The slimes are initially admixed, according to conventional procedures, with a flocculating agent in an amount sufficient to effect coagulation of the fine solid particles to form flocs of a size sufficient for fairly rapid settling. The preferred flocculating agent is polyethylene oxide of a molecular weight of about 1 million or greater, e.g., about 4 to 5 million, although other coagulating agents such as partially hydrolyzed polyacrylamide polymers of molecular weights of several million may also be used. Optimum amounts of the flocculating agent may vary considerably with the specific type of slimes and flocculating agent and are best determined experimentally. However, it has generally been found that amounts of the preferred flocculating agent, polyethylene oxide, of about 0.025 to 0.15 weight percent based on the solids content of the slimes gives good results. Ambient conditions of temperature and pressure are satisfactory and generally preferred. The time required for coagulation of the fine solid particles to form flocs of suitable size will also vary with specific slimes and flocculating agents, but a period of about 2 to 30 seconds is generally sufficient.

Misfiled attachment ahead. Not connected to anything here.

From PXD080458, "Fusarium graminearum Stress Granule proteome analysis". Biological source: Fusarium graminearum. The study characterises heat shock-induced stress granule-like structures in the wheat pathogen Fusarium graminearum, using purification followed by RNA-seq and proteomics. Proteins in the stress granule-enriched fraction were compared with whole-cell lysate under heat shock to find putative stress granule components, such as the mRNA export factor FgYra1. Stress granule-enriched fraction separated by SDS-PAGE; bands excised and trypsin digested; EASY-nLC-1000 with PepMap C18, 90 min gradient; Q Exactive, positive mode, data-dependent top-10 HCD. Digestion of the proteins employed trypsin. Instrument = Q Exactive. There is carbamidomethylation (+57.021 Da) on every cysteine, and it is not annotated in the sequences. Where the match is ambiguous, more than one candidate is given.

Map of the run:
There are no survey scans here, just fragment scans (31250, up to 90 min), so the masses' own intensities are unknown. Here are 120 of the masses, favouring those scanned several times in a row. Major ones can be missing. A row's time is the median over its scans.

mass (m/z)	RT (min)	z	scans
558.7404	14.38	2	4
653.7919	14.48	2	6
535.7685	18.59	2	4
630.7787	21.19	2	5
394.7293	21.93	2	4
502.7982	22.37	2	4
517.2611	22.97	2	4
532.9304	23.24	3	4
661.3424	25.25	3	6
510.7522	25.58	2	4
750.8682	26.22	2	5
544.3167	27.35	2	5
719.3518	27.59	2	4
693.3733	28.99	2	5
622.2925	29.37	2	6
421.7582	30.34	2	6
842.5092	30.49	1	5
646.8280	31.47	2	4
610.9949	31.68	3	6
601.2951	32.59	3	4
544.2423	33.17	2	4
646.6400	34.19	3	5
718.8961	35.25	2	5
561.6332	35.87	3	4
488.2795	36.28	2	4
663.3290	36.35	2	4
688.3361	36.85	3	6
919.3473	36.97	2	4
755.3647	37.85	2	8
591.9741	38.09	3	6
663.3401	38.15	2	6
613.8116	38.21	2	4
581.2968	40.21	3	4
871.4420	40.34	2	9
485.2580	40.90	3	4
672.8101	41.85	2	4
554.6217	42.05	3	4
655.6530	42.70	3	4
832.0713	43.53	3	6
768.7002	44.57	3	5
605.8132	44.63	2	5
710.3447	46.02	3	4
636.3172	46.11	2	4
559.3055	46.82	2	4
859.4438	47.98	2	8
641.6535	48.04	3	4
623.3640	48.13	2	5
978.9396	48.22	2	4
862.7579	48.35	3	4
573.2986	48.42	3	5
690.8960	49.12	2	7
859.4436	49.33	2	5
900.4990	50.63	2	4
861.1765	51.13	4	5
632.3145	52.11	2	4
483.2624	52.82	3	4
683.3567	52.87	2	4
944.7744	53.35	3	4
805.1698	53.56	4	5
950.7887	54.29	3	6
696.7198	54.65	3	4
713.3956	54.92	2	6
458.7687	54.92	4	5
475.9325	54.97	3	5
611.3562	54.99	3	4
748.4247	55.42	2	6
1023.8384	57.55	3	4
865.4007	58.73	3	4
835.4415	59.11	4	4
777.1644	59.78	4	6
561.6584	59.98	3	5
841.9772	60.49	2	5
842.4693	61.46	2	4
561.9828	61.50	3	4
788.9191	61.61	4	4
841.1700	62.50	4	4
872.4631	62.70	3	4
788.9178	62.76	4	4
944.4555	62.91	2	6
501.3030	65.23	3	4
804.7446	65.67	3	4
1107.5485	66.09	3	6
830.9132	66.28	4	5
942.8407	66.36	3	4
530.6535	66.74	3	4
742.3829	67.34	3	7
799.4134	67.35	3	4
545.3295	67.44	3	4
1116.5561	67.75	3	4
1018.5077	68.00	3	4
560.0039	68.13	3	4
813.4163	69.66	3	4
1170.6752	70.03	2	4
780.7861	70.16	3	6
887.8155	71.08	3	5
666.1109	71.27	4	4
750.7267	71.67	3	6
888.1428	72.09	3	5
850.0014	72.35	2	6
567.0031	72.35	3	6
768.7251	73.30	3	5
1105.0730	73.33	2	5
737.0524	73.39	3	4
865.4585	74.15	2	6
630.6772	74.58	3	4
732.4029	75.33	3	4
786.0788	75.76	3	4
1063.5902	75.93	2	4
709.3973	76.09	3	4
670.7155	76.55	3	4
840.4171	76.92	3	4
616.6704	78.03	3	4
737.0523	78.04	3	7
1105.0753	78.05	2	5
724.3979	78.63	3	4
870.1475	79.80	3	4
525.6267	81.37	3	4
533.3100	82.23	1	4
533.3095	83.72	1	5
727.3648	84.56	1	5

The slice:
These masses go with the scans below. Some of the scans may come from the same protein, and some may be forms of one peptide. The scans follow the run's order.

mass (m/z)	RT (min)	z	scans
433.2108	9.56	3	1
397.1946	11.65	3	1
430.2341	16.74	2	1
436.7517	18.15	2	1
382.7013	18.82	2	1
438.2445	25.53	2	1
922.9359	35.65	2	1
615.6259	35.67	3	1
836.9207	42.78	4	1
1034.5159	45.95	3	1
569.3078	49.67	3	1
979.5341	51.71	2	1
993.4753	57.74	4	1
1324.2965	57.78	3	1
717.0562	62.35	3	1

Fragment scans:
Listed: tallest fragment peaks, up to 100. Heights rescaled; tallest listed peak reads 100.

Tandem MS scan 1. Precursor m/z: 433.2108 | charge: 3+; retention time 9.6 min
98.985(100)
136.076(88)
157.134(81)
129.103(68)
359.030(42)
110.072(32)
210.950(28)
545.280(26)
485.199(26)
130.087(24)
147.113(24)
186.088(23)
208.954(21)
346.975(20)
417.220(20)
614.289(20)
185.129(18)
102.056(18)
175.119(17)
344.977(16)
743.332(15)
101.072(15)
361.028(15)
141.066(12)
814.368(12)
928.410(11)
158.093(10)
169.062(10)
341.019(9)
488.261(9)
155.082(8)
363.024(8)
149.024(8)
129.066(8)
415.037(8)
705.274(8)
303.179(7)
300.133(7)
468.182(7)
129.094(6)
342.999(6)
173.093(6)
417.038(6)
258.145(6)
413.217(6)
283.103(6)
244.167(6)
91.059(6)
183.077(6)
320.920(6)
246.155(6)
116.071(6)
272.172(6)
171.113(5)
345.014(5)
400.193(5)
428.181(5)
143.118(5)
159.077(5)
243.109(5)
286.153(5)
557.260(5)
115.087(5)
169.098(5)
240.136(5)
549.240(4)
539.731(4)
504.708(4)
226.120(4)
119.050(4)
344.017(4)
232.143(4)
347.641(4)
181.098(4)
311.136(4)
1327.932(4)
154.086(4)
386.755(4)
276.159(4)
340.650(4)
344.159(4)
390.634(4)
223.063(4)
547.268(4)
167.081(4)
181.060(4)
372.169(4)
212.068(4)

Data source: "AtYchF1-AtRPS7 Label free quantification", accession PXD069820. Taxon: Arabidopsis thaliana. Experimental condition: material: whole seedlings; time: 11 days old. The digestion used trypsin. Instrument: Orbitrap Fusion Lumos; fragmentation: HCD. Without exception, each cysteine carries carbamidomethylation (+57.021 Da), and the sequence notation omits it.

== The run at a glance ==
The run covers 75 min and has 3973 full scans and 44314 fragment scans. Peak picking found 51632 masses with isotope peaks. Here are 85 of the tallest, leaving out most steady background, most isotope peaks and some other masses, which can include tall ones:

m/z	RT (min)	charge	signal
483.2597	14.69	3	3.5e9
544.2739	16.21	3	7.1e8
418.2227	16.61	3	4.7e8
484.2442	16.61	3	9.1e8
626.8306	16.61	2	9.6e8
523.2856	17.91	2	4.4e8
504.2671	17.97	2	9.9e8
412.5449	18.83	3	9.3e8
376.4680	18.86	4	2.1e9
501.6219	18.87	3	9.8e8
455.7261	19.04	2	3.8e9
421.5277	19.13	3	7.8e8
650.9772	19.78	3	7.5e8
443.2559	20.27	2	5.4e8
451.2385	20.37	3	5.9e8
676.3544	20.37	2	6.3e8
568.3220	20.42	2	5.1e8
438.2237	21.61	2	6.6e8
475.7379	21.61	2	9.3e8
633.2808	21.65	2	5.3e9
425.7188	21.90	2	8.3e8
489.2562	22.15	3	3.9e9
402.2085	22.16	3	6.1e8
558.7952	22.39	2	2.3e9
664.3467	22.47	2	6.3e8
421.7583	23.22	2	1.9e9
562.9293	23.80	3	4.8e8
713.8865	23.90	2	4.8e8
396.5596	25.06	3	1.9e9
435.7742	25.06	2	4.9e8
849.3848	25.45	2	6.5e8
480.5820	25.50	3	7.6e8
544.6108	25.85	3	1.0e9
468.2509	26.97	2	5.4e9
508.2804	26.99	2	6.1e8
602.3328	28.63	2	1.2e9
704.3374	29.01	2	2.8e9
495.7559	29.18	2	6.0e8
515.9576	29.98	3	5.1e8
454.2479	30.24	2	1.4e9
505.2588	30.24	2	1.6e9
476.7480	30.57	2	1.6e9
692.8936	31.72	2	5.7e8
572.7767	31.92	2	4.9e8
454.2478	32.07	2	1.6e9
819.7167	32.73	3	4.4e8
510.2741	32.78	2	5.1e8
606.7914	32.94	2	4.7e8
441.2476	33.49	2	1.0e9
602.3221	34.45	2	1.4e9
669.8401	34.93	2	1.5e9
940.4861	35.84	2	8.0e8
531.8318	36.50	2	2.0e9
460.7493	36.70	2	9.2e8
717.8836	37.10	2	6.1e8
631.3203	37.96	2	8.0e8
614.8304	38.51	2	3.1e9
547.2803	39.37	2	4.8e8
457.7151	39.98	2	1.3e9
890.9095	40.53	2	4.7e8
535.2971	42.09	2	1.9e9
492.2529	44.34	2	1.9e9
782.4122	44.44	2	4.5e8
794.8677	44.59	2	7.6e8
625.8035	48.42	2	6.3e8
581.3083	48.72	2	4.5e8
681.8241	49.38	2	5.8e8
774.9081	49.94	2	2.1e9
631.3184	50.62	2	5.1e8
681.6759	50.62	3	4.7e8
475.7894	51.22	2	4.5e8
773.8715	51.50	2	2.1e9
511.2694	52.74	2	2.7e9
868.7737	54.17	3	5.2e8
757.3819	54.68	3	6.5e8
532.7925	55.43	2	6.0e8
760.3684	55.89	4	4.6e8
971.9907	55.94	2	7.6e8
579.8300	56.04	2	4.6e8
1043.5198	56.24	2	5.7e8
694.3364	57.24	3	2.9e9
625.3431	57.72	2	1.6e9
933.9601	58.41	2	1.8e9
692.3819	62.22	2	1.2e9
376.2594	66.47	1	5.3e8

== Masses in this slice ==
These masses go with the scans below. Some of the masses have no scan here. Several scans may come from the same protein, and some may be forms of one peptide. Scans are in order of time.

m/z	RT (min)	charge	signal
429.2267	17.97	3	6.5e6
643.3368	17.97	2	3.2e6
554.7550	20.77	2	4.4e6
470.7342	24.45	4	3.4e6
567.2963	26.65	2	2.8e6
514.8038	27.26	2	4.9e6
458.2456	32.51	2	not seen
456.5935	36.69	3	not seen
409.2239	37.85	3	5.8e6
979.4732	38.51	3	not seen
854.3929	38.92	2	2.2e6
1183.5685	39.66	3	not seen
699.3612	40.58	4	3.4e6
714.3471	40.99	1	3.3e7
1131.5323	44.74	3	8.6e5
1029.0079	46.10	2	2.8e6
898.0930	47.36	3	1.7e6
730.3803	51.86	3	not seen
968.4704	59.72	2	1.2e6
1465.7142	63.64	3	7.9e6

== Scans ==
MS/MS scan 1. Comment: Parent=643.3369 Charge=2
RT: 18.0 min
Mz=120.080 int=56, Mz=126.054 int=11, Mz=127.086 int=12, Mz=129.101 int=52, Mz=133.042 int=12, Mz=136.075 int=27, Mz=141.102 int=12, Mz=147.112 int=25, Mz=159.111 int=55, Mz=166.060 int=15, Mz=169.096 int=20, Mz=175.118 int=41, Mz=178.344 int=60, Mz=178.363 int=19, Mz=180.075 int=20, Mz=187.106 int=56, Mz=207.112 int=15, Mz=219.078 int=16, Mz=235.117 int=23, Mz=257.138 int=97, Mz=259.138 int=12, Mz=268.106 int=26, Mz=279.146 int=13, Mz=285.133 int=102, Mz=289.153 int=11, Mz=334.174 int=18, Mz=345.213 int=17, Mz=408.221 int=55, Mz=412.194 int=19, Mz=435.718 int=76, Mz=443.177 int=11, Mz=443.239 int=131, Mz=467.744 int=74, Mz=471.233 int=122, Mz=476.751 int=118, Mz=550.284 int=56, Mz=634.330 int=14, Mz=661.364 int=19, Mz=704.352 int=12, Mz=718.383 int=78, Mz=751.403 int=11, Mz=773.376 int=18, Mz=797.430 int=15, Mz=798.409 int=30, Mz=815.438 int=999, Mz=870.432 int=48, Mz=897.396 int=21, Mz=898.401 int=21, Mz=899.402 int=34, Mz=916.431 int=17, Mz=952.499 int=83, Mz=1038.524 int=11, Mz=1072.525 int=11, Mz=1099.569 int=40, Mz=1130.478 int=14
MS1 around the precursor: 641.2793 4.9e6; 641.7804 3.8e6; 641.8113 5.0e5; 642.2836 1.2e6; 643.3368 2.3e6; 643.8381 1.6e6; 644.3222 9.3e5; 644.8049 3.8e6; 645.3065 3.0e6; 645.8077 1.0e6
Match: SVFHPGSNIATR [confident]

The resulting mixture, consisting essentially of flocs and water, is then promptly subjected to a mechanical manipulation whereby water is rapidly removed and separated from the flocs and, simultaneously, consolidation of the flocs results in formation of a coherent plastic mass. Prompt and rapid removal and separation of water has been found to be essential to formation of the low water content, coherent plastic mass typical of the solid products of the invention, as well as to efficient recovery of the aqueous component of the slimes. In addition, dynamic movement of the solids has been found to be essential to efficient liberation and removal of water, as well as consolidation of the solids.
It has been found, according to a preferred embodiment of the invention, that the required mechanical manipulation with rapid removal of water may be readily achieved by tumbling the mixture of flocs and water through a rotating, essentially cylindrical and open-ended screen or trommel similar to those conventionally employed for screening or sizing rock, ore or coal. The screen is preferably designed to revolve about an inclined longitudinal axis, with the mixture of flocs and water being introduced at or near the upper end thereof. As the mixture passes through the rotating screen, water is rapidly and efficiently removed through the screen, with the solid product, i.e., the coherent plastic mass resulting from consolidation of the flocs, generally in the form of a "roll" or "sausage", exiting from the lower end of the rotating screen.